Climbing Out: Becoming Someone You Can Love

I’m excited to announce the publication of my first non-fiction book, Climbing Out: Becoming Someone You Can Love.

If you’ve ever felt like other people deserve help – that other people deserve love and forgiveness – but not you, then Climbing Out can give you the insights and support you need to move past your mistakes, find your own value, and leave behind the pit of despair and self-loathing where so many of us trap ourselves.

Find Climbing Out in paperback and on Kindle (you can click the “follow me: Amazon” link to the right).

Whatever you’ve done, whatever you’ve been, you don’t have to stay in the pit.

The Thing I Like About …

… Baron the big black Labrador Retriever: the things he taught me while he was on this planet.

Baron started out on a brave road; his first owner’s mind was deeply troubled, and it was truly good fortune that led Baron from him to my friends. You might say that Baron was sort of born out of that difficult intersection between chaos and peace, and from that day forward demonstrated with every breath how to avoid the pitfalls of the dark side.

I remember my friends holding him when they first got him – swept up in their arms like a little baby (although even as a weeks-old puppy, he was already pretty big), and talking to him the way we talk to babies, as though they’ll understand. Of course, he did understand: You love me. Awesome! Unlike babies, Baron grew to his full size in a matter of months, becoming very quickly a hundred-and-twenty pound locomotive. He steered like a cow, but, like any freight train, once he was going he was going, and if you didn’t know him and he was running at you with his enormous mouth hanging open, you figured this was probably your last moment on earth because he was going to eat you. If you did know him, you figured this was probably your last moment on earth because he was not going to be able to stop or turn, and anyway you would be drowned in a sea of drool.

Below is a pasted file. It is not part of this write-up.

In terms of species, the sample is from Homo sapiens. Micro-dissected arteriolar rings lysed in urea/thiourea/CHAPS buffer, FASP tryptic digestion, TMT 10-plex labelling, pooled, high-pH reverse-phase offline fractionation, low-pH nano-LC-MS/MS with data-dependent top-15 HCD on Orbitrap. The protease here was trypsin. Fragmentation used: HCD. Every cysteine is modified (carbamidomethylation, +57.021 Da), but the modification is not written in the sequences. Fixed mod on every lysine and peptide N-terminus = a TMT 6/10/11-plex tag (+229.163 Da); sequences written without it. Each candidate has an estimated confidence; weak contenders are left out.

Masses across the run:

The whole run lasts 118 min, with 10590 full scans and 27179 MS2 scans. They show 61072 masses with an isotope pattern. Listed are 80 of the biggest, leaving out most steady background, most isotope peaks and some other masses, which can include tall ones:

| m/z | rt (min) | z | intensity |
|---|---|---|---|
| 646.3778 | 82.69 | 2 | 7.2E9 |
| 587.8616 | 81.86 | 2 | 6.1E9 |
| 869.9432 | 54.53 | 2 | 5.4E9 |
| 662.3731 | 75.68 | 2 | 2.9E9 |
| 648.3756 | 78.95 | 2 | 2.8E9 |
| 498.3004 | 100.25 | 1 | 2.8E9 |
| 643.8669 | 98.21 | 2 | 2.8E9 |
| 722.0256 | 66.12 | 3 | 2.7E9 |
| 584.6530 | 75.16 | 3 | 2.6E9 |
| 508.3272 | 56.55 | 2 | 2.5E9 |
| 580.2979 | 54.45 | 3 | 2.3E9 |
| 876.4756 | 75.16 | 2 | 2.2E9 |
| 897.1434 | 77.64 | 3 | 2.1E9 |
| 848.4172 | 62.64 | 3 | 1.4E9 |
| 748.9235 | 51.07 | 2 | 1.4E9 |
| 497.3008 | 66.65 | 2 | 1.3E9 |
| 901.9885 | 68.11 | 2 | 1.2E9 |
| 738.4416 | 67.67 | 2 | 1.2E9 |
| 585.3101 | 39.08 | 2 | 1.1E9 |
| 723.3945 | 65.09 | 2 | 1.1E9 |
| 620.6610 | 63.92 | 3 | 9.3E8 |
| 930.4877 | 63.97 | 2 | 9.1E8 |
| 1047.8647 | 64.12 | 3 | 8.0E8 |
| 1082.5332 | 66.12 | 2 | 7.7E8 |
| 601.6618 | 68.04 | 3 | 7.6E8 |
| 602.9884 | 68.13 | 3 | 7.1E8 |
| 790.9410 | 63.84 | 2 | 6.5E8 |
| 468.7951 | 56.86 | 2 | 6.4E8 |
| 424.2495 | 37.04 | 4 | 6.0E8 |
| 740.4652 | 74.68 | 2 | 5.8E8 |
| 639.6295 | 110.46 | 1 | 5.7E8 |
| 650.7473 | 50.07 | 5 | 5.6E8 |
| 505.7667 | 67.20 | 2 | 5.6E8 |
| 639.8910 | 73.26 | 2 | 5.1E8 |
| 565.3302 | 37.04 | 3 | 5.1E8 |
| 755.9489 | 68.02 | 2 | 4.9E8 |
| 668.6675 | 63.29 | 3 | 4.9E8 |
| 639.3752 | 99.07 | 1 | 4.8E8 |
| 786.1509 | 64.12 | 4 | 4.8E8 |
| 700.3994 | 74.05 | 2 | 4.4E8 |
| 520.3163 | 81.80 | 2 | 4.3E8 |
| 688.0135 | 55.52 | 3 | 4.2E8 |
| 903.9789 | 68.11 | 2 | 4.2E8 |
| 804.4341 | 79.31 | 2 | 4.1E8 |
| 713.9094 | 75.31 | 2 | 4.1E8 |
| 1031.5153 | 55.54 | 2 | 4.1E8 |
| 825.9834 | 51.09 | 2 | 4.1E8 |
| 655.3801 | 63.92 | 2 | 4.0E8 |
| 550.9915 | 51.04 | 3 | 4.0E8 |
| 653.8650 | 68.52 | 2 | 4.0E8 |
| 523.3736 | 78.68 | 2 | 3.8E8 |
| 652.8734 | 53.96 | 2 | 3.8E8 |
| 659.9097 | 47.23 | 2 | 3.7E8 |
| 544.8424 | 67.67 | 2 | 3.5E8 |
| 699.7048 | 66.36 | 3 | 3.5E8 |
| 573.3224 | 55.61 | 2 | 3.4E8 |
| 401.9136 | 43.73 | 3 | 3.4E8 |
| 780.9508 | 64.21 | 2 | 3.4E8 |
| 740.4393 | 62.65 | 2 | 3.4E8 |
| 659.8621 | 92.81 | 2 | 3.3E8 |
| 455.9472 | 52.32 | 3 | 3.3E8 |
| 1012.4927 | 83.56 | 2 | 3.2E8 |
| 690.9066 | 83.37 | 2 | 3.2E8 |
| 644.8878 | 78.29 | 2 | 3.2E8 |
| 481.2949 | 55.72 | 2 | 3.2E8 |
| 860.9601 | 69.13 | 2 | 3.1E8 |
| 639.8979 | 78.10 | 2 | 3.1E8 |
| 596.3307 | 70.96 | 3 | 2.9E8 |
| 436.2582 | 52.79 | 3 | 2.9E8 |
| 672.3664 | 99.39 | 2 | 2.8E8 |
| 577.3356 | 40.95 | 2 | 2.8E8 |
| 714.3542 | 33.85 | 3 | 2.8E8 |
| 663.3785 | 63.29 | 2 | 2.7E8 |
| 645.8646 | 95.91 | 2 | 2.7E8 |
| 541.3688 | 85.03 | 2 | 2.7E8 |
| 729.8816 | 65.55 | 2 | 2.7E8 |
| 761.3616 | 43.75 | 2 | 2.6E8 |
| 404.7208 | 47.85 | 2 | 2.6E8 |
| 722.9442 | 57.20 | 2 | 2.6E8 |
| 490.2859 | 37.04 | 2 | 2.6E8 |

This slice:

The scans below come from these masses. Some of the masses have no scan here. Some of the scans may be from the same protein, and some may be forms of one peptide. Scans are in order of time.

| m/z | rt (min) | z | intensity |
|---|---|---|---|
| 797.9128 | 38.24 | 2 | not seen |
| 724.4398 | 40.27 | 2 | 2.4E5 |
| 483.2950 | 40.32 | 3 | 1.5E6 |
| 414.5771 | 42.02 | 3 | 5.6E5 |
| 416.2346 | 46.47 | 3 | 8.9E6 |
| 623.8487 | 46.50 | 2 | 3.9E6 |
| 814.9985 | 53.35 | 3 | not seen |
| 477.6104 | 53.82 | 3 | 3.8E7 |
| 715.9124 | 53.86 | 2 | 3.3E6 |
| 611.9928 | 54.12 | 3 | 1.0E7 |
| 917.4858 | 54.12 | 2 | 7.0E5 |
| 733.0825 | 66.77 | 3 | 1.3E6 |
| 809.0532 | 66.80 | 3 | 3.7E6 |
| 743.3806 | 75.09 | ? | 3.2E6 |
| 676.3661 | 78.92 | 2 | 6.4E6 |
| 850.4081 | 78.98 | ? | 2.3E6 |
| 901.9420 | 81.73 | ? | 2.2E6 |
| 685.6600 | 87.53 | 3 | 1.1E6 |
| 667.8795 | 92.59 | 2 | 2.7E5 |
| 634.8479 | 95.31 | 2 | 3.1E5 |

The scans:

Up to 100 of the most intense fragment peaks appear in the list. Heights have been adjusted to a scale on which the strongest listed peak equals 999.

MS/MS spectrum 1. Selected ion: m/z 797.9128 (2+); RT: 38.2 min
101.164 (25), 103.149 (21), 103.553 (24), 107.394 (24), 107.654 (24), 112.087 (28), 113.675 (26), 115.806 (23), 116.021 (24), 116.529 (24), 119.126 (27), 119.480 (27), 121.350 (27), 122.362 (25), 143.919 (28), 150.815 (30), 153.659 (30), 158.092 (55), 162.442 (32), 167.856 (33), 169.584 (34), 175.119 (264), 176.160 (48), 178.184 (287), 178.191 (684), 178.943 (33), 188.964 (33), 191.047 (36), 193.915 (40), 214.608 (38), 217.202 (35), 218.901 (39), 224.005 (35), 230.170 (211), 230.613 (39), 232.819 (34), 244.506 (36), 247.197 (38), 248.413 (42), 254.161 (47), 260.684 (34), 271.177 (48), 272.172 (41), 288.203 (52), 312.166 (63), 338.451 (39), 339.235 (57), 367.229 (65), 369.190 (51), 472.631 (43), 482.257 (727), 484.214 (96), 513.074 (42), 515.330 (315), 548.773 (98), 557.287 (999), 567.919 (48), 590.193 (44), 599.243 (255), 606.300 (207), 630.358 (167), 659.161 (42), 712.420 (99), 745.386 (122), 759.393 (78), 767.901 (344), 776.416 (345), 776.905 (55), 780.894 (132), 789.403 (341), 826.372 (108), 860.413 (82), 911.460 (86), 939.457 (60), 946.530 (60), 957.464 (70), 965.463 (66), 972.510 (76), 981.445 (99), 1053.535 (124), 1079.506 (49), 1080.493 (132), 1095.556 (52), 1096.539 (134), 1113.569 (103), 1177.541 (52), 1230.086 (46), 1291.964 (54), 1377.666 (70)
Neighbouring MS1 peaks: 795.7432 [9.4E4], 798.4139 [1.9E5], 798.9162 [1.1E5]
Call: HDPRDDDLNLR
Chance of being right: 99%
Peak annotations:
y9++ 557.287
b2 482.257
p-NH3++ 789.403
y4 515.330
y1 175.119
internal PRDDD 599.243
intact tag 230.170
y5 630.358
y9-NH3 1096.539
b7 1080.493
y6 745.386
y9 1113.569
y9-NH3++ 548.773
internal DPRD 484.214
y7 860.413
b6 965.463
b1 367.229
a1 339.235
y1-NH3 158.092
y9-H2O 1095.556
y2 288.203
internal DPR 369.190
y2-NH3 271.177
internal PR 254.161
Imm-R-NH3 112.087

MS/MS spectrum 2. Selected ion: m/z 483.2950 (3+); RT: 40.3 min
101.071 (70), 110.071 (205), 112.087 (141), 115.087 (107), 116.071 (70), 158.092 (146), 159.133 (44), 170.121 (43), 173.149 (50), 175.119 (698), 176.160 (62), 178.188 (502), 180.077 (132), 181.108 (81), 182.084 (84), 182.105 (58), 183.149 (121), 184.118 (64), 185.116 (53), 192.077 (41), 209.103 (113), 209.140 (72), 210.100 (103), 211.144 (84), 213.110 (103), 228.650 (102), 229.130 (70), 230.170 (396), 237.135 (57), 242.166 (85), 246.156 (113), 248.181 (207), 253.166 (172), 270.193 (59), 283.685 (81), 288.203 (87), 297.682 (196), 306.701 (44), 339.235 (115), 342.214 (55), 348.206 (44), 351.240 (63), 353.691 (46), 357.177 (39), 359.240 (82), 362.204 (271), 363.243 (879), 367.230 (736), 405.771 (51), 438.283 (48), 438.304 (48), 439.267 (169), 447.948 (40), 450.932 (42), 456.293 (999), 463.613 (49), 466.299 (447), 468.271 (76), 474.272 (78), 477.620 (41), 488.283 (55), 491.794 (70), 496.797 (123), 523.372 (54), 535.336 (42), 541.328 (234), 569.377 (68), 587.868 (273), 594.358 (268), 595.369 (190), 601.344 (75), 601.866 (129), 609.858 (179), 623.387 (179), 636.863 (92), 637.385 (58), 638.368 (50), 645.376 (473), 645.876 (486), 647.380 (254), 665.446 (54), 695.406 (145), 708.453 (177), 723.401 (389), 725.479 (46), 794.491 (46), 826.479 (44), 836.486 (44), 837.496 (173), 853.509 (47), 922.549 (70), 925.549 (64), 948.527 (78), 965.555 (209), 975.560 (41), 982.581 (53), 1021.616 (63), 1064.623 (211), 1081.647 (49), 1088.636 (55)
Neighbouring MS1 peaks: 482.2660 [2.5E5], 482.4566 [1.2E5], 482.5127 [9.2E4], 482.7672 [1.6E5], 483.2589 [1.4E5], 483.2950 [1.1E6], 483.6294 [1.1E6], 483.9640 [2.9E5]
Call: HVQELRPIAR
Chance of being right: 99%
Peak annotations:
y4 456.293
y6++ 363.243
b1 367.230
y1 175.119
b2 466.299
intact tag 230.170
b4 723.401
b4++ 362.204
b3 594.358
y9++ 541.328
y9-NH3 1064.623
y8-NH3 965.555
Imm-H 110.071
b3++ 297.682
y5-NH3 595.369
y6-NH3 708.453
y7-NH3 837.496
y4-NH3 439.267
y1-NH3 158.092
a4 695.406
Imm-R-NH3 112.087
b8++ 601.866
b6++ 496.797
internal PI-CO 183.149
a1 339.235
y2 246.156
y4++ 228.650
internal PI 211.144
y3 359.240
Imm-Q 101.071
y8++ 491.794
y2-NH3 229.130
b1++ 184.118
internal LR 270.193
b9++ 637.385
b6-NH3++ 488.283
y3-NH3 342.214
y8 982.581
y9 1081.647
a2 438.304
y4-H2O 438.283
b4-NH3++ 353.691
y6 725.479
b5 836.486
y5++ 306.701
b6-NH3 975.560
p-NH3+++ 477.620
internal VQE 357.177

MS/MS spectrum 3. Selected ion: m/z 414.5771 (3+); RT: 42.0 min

I do not believe that any scolding he received ever amounted to anything, because everything that happened before now was as lost to the mists of time as the names of the dinosaurs. Similarly, he remembered no hurt or transgression for more than a moment. Meals were likewise forgotten in an instant, so that it was always time for more food – including yours. You stopped looking directly at your plate of dinner? Yoink. You’re tossing out perfectly good Styrofoam? Yoink. Embarrassing things in your bathroom garbage? Yoink.